Benedict Cumberbatch and Martin Freeman outside 221B Baker Street BBC

The BBC's global hit show Sherlock has so many fans in China that 69 million tuned in to watch the last series – despite the fact it is banned from the Chinese Central ­Television network and other major channels for being too "risqué".

Chinese dramas are dull compared to UK ones. That's why they're so popular and people watch them over the internet
 Chinese TV source

A source in China explained to the Sunday Mirror why the authorities in China are uncomfortable with Sherlock – or "Curly Fu" as he is known there. "Mycroft Holmes, Sherlock's older brother, is a dodgy government official and that's probably too close to home for the Communist Party of China," said the source.

Also, he added, "Chinese dramas are dull compared to UK ones. That's why they're so popular and people watch them over the internet."

Last month UK TV bosses flew to China in a bid to capitalise on the growing popularity of British TV in a rapidly modernising nation with a population of 1.35 billion. Channel 4 chief executive David Abraham and the BBC's Martin Davidson led a delegation of production companies to attend the first Sino-British Television Programme Innovation Management Summit.

The Producers Alliance for Cinema and Television (PACT), signed a deal also signed by the BBC to work with China's state broadcaster CCTV. "This is planting the seeds of a long-term relationship with the UK," said PACT chief executive John McVay, "and we are determined to pursue that, because I don't see why the Americans should be allowed to just clean up."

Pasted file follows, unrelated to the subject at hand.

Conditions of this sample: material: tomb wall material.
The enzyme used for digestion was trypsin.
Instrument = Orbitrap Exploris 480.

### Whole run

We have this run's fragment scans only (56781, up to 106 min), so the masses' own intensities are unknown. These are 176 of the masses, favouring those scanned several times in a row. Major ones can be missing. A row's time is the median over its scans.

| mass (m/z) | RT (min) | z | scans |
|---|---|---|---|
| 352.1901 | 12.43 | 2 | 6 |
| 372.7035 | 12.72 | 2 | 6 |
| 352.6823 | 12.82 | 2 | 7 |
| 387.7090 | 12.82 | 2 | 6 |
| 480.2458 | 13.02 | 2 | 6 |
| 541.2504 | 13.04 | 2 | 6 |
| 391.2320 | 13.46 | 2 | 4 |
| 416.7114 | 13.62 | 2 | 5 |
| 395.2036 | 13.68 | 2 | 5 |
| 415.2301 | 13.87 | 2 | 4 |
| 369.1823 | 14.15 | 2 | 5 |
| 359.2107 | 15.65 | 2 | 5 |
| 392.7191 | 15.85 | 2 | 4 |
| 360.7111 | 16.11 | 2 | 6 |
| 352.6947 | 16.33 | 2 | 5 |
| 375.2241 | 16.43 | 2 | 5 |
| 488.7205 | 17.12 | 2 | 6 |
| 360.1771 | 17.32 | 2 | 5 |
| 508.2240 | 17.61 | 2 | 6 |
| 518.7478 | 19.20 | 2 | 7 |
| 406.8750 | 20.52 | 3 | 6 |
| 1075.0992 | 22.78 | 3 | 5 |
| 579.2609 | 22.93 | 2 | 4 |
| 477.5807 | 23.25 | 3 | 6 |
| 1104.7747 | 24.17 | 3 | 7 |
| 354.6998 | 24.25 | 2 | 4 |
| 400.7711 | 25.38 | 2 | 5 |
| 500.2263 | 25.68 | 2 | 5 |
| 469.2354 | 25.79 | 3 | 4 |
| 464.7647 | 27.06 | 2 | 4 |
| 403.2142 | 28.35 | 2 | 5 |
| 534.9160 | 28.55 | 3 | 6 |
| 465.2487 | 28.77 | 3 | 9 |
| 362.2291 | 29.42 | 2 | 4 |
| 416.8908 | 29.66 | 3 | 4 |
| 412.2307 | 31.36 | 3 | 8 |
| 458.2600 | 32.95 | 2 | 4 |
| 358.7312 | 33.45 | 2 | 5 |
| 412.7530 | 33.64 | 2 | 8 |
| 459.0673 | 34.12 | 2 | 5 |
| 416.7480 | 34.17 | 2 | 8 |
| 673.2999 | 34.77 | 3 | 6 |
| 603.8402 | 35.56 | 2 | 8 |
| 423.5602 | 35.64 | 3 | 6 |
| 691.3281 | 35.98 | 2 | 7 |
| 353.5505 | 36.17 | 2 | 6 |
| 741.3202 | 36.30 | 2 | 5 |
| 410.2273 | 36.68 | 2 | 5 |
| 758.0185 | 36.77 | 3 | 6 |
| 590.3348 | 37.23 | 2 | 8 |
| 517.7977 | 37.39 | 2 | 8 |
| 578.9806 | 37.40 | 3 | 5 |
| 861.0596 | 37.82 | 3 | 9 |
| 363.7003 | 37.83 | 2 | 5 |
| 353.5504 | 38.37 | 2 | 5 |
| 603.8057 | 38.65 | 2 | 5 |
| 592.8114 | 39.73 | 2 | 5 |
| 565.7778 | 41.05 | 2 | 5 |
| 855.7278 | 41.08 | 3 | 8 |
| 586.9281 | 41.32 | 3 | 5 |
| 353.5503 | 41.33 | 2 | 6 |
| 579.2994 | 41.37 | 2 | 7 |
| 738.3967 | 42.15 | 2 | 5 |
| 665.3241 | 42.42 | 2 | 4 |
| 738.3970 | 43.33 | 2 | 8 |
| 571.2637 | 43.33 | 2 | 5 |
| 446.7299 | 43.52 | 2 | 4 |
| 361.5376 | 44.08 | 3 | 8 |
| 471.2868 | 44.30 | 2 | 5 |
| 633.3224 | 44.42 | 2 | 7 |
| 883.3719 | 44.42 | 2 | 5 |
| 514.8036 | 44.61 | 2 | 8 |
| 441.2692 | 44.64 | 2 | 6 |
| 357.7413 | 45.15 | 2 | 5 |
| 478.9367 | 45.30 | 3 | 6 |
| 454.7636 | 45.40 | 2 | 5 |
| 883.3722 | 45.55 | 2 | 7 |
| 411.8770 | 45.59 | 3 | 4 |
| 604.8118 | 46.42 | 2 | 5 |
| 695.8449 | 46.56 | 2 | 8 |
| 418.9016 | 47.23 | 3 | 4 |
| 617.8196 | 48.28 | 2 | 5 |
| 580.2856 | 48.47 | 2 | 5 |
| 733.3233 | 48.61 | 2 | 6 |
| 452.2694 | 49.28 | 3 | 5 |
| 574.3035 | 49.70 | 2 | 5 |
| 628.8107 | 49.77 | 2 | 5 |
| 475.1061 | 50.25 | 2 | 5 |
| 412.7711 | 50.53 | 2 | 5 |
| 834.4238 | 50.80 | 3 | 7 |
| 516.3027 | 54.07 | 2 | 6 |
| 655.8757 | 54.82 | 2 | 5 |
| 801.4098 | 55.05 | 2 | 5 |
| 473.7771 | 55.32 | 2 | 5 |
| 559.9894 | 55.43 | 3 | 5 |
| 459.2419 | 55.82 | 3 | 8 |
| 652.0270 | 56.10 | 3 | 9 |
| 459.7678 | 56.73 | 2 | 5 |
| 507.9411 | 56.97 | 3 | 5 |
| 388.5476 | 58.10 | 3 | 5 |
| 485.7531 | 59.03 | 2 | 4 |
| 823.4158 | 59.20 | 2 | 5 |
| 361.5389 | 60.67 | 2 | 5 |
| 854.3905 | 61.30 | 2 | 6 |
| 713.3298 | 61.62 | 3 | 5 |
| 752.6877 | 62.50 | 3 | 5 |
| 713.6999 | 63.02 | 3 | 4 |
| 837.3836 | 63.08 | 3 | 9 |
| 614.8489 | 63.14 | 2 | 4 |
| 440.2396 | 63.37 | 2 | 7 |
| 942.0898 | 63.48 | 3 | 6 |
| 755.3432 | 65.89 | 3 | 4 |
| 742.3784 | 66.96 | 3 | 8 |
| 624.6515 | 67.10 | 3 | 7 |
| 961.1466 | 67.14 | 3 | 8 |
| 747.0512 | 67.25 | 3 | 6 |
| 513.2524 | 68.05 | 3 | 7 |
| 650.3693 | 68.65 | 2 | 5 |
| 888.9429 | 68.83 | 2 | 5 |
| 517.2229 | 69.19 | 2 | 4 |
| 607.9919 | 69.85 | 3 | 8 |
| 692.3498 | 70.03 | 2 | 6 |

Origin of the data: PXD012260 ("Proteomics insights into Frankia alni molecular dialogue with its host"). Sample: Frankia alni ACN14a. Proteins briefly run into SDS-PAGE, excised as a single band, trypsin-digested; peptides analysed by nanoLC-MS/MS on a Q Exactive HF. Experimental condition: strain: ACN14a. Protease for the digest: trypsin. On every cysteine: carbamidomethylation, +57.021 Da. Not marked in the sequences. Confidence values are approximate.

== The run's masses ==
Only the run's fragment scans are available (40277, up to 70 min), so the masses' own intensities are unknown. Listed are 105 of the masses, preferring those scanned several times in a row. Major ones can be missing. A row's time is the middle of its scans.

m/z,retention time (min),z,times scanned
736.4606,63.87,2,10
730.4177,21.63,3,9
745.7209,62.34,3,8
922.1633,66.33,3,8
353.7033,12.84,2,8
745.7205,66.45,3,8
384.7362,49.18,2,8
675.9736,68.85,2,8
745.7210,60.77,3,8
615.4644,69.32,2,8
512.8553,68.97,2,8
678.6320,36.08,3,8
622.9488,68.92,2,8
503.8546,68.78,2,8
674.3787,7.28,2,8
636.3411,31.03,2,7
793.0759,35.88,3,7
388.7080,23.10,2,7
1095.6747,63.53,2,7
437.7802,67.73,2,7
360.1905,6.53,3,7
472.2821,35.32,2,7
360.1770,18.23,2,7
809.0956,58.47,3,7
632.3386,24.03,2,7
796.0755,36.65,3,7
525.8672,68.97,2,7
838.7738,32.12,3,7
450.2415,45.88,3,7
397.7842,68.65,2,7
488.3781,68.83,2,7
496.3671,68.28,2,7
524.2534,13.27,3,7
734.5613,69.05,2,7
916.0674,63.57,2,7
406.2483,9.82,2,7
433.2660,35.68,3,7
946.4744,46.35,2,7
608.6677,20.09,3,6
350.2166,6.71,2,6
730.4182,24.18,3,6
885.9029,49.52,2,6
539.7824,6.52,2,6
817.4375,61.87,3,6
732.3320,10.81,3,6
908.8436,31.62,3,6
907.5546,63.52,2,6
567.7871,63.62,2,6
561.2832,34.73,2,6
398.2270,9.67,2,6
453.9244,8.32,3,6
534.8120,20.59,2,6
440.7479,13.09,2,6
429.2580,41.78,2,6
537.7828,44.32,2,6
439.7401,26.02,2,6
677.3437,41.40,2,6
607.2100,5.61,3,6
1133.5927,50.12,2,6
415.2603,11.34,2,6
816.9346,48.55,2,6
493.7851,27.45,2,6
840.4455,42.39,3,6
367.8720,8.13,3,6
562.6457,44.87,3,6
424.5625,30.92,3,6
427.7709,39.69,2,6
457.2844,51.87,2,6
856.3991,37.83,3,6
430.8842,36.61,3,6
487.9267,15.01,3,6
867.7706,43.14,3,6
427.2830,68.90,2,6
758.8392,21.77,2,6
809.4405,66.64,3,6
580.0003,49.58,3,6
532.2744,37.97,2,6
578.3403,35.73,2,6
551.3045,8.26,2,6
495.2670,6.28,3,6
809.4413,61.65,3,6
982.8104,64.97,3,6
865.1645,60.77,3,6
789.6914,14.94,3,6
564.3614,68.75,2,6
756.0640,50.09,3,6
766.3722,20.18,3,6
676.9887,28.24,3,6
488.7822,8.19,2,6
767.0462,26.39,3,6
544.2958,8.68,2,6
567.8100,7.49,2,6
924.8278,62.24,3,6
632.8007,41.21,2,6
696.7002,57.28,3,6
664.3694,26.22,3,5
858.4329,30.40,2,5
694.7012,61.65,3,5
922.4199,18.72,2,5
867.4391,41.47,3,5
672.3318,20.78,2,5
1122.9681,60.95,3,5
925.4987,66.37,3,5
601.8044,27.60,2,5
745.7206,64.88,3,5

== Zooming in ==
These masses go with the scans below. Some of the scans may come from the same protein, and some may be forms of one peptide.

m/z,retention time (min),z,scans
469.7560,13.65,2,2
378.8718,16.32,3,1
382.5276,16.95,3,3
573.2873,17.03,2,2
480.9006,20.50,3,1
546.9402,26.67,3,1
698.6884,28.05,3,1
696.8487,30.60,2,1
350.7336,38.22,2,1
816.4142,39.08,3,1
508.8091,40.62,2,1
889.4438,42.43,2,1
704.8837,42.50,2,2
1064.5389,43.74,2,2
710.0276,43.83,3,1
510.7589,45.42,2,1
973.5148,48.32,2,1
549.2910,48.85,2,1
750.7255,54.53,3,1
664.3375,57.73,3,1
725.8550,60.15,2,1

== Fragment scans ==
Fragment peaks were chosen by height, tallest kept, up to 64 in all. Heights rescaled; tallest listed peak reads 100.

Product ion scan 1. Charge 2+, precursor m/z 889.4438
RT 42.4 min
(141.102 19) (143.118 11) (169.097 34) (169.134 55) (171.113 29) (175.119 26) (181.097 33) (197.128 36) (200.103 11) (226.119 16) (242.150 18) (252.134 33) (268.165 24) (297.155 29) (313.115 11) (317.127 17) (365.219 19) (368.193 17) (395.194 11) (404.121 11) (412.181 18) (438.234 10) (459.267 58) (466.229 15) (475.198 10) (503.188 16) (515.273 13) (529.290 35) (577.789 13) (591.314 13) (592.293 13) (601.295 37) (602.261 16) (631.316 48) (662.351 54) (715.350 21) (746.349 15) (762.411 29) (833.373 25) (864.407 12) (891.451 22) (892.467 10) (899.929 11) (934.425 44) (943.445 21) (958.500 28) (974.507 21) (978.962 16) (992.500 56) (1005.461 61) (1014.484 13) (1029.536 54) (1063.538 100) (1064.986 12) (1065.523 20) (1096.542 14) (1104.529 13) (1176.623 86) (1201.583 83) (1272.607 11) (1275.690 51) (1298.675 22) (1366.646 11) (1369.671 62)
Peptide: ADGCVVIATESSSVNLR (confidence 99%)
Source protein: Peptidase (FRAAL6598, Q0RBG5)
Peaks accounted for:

However, awkwardly for UK television executives hoping to cash in with lucrative deals, many of the most popular UK shows are banned by the Chinese authorities. These include An Idiot Abroad, in which Karl Pilkington travels the globe, which has 20 million Chinese fans online. Other popular shows include Peaky Blinders, The White Queen and Misfits.

The fact that these shows are deemed unsuitable by the state possibly adds to their attraction, but even relatively harmless programmes re-made for the Chinese market attract huge audiences. Supernanny, made famous in the UK by Jo Frost, has its own Chinese version which attracts 20 million viewers.

However, for some reason, the adventures of Sherlock Holmes and Watson, played by Benedict Cumberbatch and Martin Freeman in the latest BBC version, remain uniquely popular in China.

In Shanghai, a Sherlock-themed café called 221B Baker Street has now opened; fans write their own stories featuring Sir Arthur Conan Doyle's detective and when Prime Minister David Cameron visited China he was pestered to press the BBC to speed up the release of the latest series.